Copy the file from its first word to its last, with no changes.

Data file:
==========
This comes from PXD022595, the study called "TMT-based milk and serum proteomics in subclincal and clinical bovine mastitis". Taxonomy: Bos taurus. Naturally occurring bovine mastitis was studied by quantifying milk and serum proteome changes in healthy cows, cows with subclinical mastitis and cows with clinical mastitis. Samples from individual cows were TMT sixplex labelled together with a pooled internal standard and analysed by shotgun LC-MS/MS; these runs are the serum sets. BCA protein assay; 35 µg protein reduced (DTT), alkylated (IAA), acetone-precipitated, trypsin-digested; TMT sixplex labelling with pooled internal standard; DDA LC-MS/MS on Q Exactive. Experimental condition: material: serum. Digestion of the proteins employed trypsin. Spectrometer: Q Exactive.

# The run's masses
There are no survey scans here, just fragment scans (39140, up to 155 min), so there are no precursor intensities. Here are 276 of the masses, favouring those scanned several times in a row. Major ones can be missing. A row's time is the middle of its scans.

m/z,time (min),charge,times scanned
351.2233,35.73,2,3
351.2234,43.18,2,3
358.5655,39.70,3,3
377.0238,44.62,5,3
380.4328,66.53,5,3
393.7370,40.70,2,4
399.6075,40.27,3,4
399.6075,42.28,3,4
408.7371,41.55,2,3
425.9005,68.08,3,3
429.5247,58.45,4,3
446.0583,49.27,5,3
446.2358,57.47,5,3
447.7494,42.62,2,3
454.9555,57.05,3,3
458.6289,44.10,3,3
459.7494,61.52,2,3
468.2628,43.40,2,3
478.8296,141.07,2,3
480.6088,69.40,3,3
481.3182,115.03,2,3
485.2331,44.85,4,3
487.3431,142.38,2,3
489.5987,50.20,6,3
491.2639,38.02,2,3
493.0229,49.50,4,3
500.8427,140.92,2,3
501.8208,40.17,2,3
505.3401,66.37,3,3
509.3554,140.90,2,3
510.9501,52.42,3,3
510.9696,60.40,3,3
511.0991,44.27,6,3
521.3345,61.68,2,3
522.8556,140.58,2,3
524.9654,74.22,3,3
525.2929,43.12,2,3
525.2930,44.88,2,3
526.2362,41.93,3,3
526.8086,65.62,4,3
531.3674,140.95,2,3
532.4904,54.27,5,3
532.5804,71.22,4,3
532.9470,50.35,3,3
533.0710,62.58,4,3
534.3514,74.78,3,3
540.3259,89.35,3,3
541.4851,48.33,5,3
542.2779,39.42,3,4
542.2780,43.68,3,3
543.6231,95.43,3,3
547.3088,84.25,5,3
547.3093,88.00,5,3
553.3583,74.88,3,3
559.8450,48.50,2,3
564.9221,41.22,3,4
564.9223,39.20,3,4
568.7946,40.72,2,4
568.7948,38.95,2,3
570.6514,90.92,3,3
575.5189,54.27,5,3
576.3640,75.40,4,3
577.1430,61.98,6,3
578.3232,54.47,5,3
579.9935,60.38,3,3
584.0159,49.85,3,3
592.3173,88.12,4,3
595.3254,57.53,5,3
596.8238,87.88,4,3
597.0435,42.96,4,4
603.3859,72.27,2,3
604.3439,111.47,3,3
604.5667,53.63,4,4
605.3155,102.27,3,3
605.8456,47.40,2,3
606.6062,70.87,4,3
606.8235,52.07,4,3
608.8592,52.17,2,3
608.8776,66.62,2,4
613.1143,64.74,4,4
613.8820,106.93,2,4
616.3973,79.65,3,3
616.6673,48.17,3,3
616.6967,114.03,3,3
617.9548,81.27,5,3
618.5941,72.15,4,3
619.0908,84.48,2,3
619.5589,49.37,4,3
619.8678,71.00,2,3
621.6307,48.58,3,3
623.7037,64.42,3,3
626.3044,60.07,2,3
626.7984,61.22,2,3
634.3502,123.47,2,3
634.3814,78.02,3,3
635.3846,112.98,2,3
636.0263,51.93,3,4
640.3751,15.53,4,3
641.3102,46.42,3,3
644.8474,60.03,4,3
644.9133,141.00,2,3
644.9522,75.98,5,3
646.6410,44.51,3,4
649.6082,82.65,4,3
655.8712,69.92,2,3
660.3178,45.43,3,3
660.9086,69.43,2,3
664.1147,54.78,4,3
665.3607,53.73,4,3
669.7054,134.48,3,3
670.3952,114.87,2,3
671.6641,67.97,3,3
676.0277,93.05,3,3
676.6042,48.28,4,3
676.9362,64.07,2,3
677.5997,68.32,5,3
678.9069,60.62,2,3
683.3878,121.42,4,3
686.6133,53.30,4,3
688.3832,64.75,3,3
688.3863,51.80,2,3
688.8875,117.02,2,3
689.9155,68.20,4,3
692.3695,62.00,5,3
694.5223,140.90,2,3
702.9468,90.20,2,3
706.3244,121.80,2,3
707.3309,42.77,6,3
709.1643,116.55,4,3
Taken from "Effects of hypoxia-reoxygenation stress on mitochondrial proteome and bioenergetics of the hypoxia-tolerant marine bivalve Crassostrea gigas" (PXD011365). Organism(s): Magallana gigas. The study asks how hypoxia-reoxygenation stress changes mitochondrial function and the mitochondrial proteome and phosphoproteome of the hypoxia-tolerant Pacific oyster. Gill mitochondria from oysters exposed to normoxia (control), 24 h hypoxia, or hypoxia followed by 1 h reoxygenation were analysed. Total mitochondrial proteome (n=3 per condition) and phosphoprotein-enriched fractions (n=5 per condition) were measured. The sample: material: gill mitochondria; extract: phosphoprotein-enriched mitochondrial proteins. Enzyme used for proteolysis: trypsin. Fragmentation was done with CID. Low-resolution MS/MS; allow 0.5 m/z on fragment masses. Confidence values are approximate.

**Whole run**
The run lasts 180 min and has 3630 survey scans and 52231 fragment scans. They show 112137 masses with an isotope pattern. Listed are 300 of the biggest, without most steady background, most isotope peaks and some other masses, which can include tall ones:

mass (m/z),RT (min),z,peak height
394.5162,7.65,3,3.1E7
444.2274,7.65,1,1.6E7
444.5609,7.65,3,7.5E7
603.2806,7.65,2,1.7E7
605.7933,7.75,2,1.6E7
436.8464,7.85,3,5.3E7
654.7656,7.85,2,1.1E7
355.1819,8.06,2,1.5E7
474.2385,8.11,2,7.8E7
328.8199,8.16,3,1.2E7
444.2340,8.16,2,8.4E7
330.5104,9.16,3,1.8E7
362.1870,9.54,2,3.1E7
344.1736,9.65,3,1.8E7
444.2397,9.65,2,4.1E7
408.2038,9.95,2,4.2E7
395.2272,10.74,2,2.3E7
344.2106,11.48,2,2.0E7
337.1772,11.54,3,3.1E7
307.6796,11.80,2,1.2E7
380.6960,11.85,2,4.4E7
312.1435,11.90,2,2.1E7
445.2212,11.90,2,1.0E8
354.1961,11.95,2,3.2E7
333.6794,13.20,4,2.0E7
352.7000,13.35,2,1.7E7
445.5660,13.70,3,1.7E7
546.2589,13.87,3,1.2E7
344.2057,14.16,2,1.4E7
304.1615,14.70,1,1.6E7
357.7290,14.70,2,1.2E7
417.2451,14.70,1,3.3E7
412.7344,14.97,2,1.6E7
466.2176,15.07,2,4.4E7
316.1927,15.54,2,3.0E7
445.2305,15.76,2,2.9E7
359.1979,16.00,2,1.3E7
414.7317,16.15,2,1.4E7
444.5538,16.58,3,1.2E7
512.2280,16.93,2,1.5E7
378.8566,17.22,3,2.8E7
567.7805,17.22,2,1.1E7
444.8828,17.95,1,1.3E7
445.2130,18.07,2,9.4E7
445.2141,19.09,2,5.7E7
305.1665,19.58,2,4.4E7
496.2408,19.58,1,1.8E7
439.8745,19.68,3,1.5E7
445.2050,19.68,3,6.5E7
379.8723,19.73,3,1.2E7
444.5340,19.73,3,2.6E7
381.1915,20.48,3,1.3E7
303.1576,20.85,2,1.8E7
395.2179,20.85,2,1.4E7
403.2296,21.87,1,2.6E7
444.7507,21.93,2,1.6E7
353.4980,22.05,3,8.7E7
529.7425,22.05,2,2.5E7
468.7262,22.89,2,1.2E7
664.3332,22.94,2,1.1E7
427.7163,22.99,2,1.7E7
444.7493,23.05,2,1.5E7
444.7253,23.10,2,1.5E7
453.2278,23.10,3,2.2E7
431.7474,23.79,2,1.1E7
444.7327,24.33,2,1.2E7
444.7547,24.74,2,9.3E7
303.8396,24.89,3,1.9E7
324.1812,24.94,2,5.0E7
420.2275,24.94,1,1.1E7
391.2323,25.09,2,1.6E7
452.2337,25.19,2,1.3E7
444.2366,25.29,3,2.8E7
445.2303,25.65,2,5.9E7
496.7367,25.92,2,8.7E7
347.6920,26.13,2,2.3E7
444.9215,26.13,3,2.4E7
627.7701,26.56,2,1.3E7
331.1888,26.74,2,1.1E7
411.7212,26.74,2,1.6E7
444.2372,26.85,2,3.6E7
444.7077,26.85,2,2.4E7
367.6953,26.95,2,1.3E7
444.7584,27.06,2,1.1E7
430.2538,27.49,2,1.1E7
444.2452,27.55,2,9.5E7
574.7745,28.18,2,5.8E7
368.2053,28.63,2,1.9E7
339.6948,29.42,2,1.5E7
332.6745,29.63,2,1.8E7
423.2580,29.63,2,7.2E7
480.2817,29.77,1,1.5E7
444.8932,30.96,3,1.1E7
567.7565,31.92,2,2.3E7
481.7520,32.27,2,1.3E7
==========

This comes from PXD022595, the study called "TMT-based milk and serum proteomics in subclincal and clinical bovine mastitis". Taxonomy: Bos taurus. Naturally occurring bovine mastitis was studied by quantifying milk and serum proteome changes in healthy cows, cows with subclinical mastitis and cows with clinical mastitis. Samples from individual cows were TMT sixplex labelled together with a pooled internal standard and analysed by shotgun LC-MS/MS; these runs are the serum sets. BCA protein assay; 35 µg protein reduced (DTT), alkylated (IAA), acetone-precipitated, trypsin-digested; TMT sixplex labelling with pooled internal standard; DDA LC-MS/MS on Q Exactive. Experimental condition: material: serum. Digestion of the proteins employed trypsin. Spectrometer: Q Exactive.

# The run's masses
There are no survey scans here, just fragment scans (39140, up to 155 min), so there are no precursor intensities. Here are 276 of the masses, favouring those scanned several times in a row. Major ones can be missing. A row's time is the middle of its scans.

m/z,time (min),charge,times scanned
351.2233,35.73,2,3
351.2234,43.18,2,3
358.5655,39.70,3,3
377.0238,44.62,5,3
380.4328,66.53,5,3
393.7370,40.70,2,4
399.6075,40.27,3,4
399.6075,42.28,3,4
408.7371,41.55,2,3
425.9005,68.08,3,3
429.5247,58.45,4,3
446.0583,49.27,5,3
446.2358,57.47,5,3
447.7494,42.62,2,3
454.9555,57.05,3,3
458.6289,44.10,3,3
459.7494,61.52,2,3
468.2628,43.40,2,3
478.8296,141.07,2,3
480.6088,69.40,3,3
481.3182,115.03,2,3
485.2331,44.85,4,3
487.3431,142.38,2,3
489.5987,50.20,6,3
491.2639,38.02,2,3
493.0229,49.50,4,3
500.8427,140.92,2,3
501.8208,40.17,2,3
505.3401,66.37,3,3
509.3554,140.90,2,3
510.9501,52.42,3,3
510.9696,60.40,3,3
511.0991,44.27,6,3
521.3345,61.68,2,3
522.8556,140.58,2,3
524.9654,74.22,3,3
525.2929,43.12,2,3
525.2930,44.88,2,3
526.2362,41.93,3,3
526.8086,65.62,4,3
531.3674,140.95,2,3
532.4904,54.27,5,3
532.5804,71.22,4,3
532.9470,50.35,3,3
533.0710,62.58,4,3
534.3514,74.78,3,3
540.3259,89.35,3,3
541.4851,48.33,5,3
542.2779,39.42,3,4
542.2780,43.68,3,3
543.6231,95.43,3,3
547.3088,84.25,5,3
547.3093,88.00,5,3
553.3583,74.88,3,3
559.8450,48.50,2,3
564.9221,41.22,3,4
564.9223,39.20,3,4
568.7946,40.72,2,4
568.7948,38.95,2,3
570.6514,90.92,3,3
575.5189,54.27,5,3
576.3640,75.40,4,3
577.1430,61.98,6,3
578.3232,54.47,5,3
579.9935,60.38,3,3
584.0159,49.85,3,3
592.3173,88.12,4,3
595.3254,57.53,5,3
596.8238,87.88,4,3
597.0435,42.96,4,4
603.3859,72.27,2,3
604.3439,111.47,3,3
604.5667,53.63,4,4
605.3155,102.27,3,3
605.8456,47.40,2,3
606.6062,70.87,4,3
606.8235,52.07,4,3
608.8592,52.17,2,3
608.8776,66.62,2,4
613.1143,64.74,4,4
613.8820,106.93,2,4
616.3973,79.65,3,3
616.6673,48.17,3,3
616.6967,114.03,3,3
617.9548,81.27,5,3
618.5941,72.15,4,3
619.0908,84.48,2,3
619.5589,49.37,4,3
619.8678,71.00,2,3
621.6307,48.58,3,3
623.7037,64.42,3,3
626.3044,60.07,2,3
626.7984,61.22,2,3
634.3502,123.47,2,3
634.3814,78.02,3,3
635.3846,112.98,2,3
636.0263,51.93,3,4
640.3751,15.53,4,3
641.3102,46.42,3,3
644.8474,60.03,4,3
644.9133,141.00,2,3
644.9522,75.98,5,3
646.6410,44.51,3,4
649.6082,82.65,4,3
655.8712,69.92,2,3
660.3178,45.43,3,3
660.9086,69.43,2,3
664.1147,54.78,4,3
665.3607,53.73,4,3
669.7054,134.48,3,3
670.3952,114.87,2,3
671.6641,67.97,3,3
676.0277,93.05,3,3
676.6042,48.28,4,3
676.9362,64.07,2,3
677.5997,68.32,5,3
678.9069,60.62,2,3
683.3878,121.42,4,3
686.6133,53.30,4,3
688.3832,64.75,3,3
688.3863,51.80,2,3
688.8875,117.02,2,3
689.9155,68.20,4,3
692.3695,62.00,5,3
694.5223,140.90,2,3
702.9468,90.20,2,3
706.3244,121.80,2,3
707.3309,42.77,6,3
709.1643,116.55,4,3
Taken from "Effects of hypoxia-reoxygenation stress on mitochondrial proteome and bioenergetics of the hypoxia-tolerant marine bivalve Crassostrea gigas" (PXD011365). Organism(s): Magallana gigas. The study asks how hypoxia-reoxygenation stress changes mitochondrial function and the mitochondrial proteome and phosphoproteome of the hypoxia-tolerant Pacific oyster. Gill mitochondria from oysters exposed to normoxia (control), 24 h hypoxia, or hypoxia followed by 1 h reoxygenation were analysed. Total mitochondrial proteome (n=3 per condition) and phosphoprotein-enriched fractions (n=5 per condition) were measured. The sample: material: gill mitochondria; extract: phosphoprotein-enriched mitochondrial proteins. Enzyme used for proteolysis: trypsin. Fragmentation was done with CID. Low-resolution MS/MS; allow 0.5 m/z on fragment masses. Confidence values are approximate.

**Whole run**
The run lasts 180 min and has 3630 survey scans and 52231 fragment scans. They show 112137 masses with an isotope pattern. Listed are 300 of the biggest, without most steady background, most isotope peaks and some other masses, which can include tall ones:

mass (m/z),RT (min),z,peak height
394.5162,7.65,3,3.1E7
444.2274,7.65,1,1.6E7
444.5609,7.65,3,7.5E7
603.2806,7.65,2,1.7E7
605.7933,7.75,2,1.6E7
436.8464,7.85,3,5.3E7
654.7656,7.85,2,1.1E7
355.1819,8.06,2,1.5E7
474.2385,8.11,2,7.8E7
328.8199,8.16,3,1.2E7
444.2340,8.16,2,8.4E7
330.5104,9.16,3,1.8E7
362.1870,9.54,2,3.1E7
344.1736,9.65,3,1.8E7
444.2397,9.65,2,4.1E7
408.2038,9.95,2,4.2E7
395.2272,10.74,2,2.3E7
344.2106,11.48,2,2.0E7
337.1772,11.54,3,3.1E7
307.6796,11.80,2,1.2E7
380.6960,11.85,2,4.4E7
312.1435,11.90,2,2.1E7
445.2212,11.90,2,1.0E8
354.1961,11.95,2,3.2E7
333.6794,13.20,4,2.0E7
352.7000,13.35,2,1.7E7
445.5660,13.70,3,1.7E7
546.2589,13.87,3,1.2E7
344.2057,14.16,2,1.4E7
304.1615,14.70,1,1.6E7
357.7290,14.70,2,1.2E7
417.2451,14.70,1,3.3E7
412.7344,14.97,2,1.6E7
466.2176,15.07,2,4.4E7
316.1927,15.54,2,3.0E7
445.2305,15.76,2,2.9E7
359.1979,16.00,2,1.3E7
414.7317,16.15,2,1.4E7
444.5538,16.58,3,1.2E7
512.2280,16.93,2,1.5E7
378.8566,17.22,3,2.8E7
567.7805,17.22,2,1.1E7
444.8828,17.95,1,1.3E7
445.2130,18.07,2,9.4E7
445.2141,19.09,2,5.7E7
305.1665,19.58,2,4.4E7
496.2408,19.58,1,1.8E7
439.8745,19.68,3,1.5E7
445.2050,19.68,3,6.5E7
379.8723,19.73,3,1.2E7
444.5340,19.73,3,2.6E7
381.1915,20.48,3,1.3E7
303.1576,20.85,2,1.8E7
395.2179,20.85,2,1.4E7
403.2296,21.87,1,2.6E7
444.7507,21.93,2,1.6E7
353.4980,22.05,3,8.7E7
529.7425,22.05,2,2.5E7
468.7262,22.89,2,1.2E7
664.3332,22.94,2,1.1E7
427.7163,22.99,2,1.7E7
444.7493,23.05,2,1.5E7
444.7253,23.10,2,1.5E7
453.2278,23.10,3,2.2E7
431.7474,23.79,2,1.1E7
444.7327,24.33,2,1.2E7
444.7547,24.74,2,9.3E7
303.8396,24.89,3,1.9E7
324.1812,24.94,2,5.0E7
420.2275,24.94,1,1.1E7
391.2323,25.09,2,1.6E7
452.2337,25.19,2,1.3E7
444.2366,25.29,3,2.8E7
445.2303,25.65,2,5.9E7
496.7367,25.92,2,8.7E7
347.6920,26.13,2,2.3E7
444.9215,26.13,3,2.4E7
627.7701,26.56,2,1.3E7
331.1888,26.74,2,1.1E7
411.7212,26.74,2,1.6E7
444.2372,26.85,2,3.6E7
444.7077,26.85,2,2.4E7
367.6953,26.95,2,1.3E7
444.7584,27.06,2,1.1E7
430.2538,27.49,2,1.1E7
444.2452,27.55,2,9.5E7
574.7745,28.18,2,5.8E7
368.2053,28.63,2,1.9E7
339.6948,29.42,2,1.5E7
332.6745,29.63,2,1.8E7
423.2580,29.63,2,7.2E7
480.2817,29.77,1,1.5E7
444.8932,30.96,3,1.1E7
567.7565,31.92,2,2.3E7
481.7520,32.27,2,1.3E7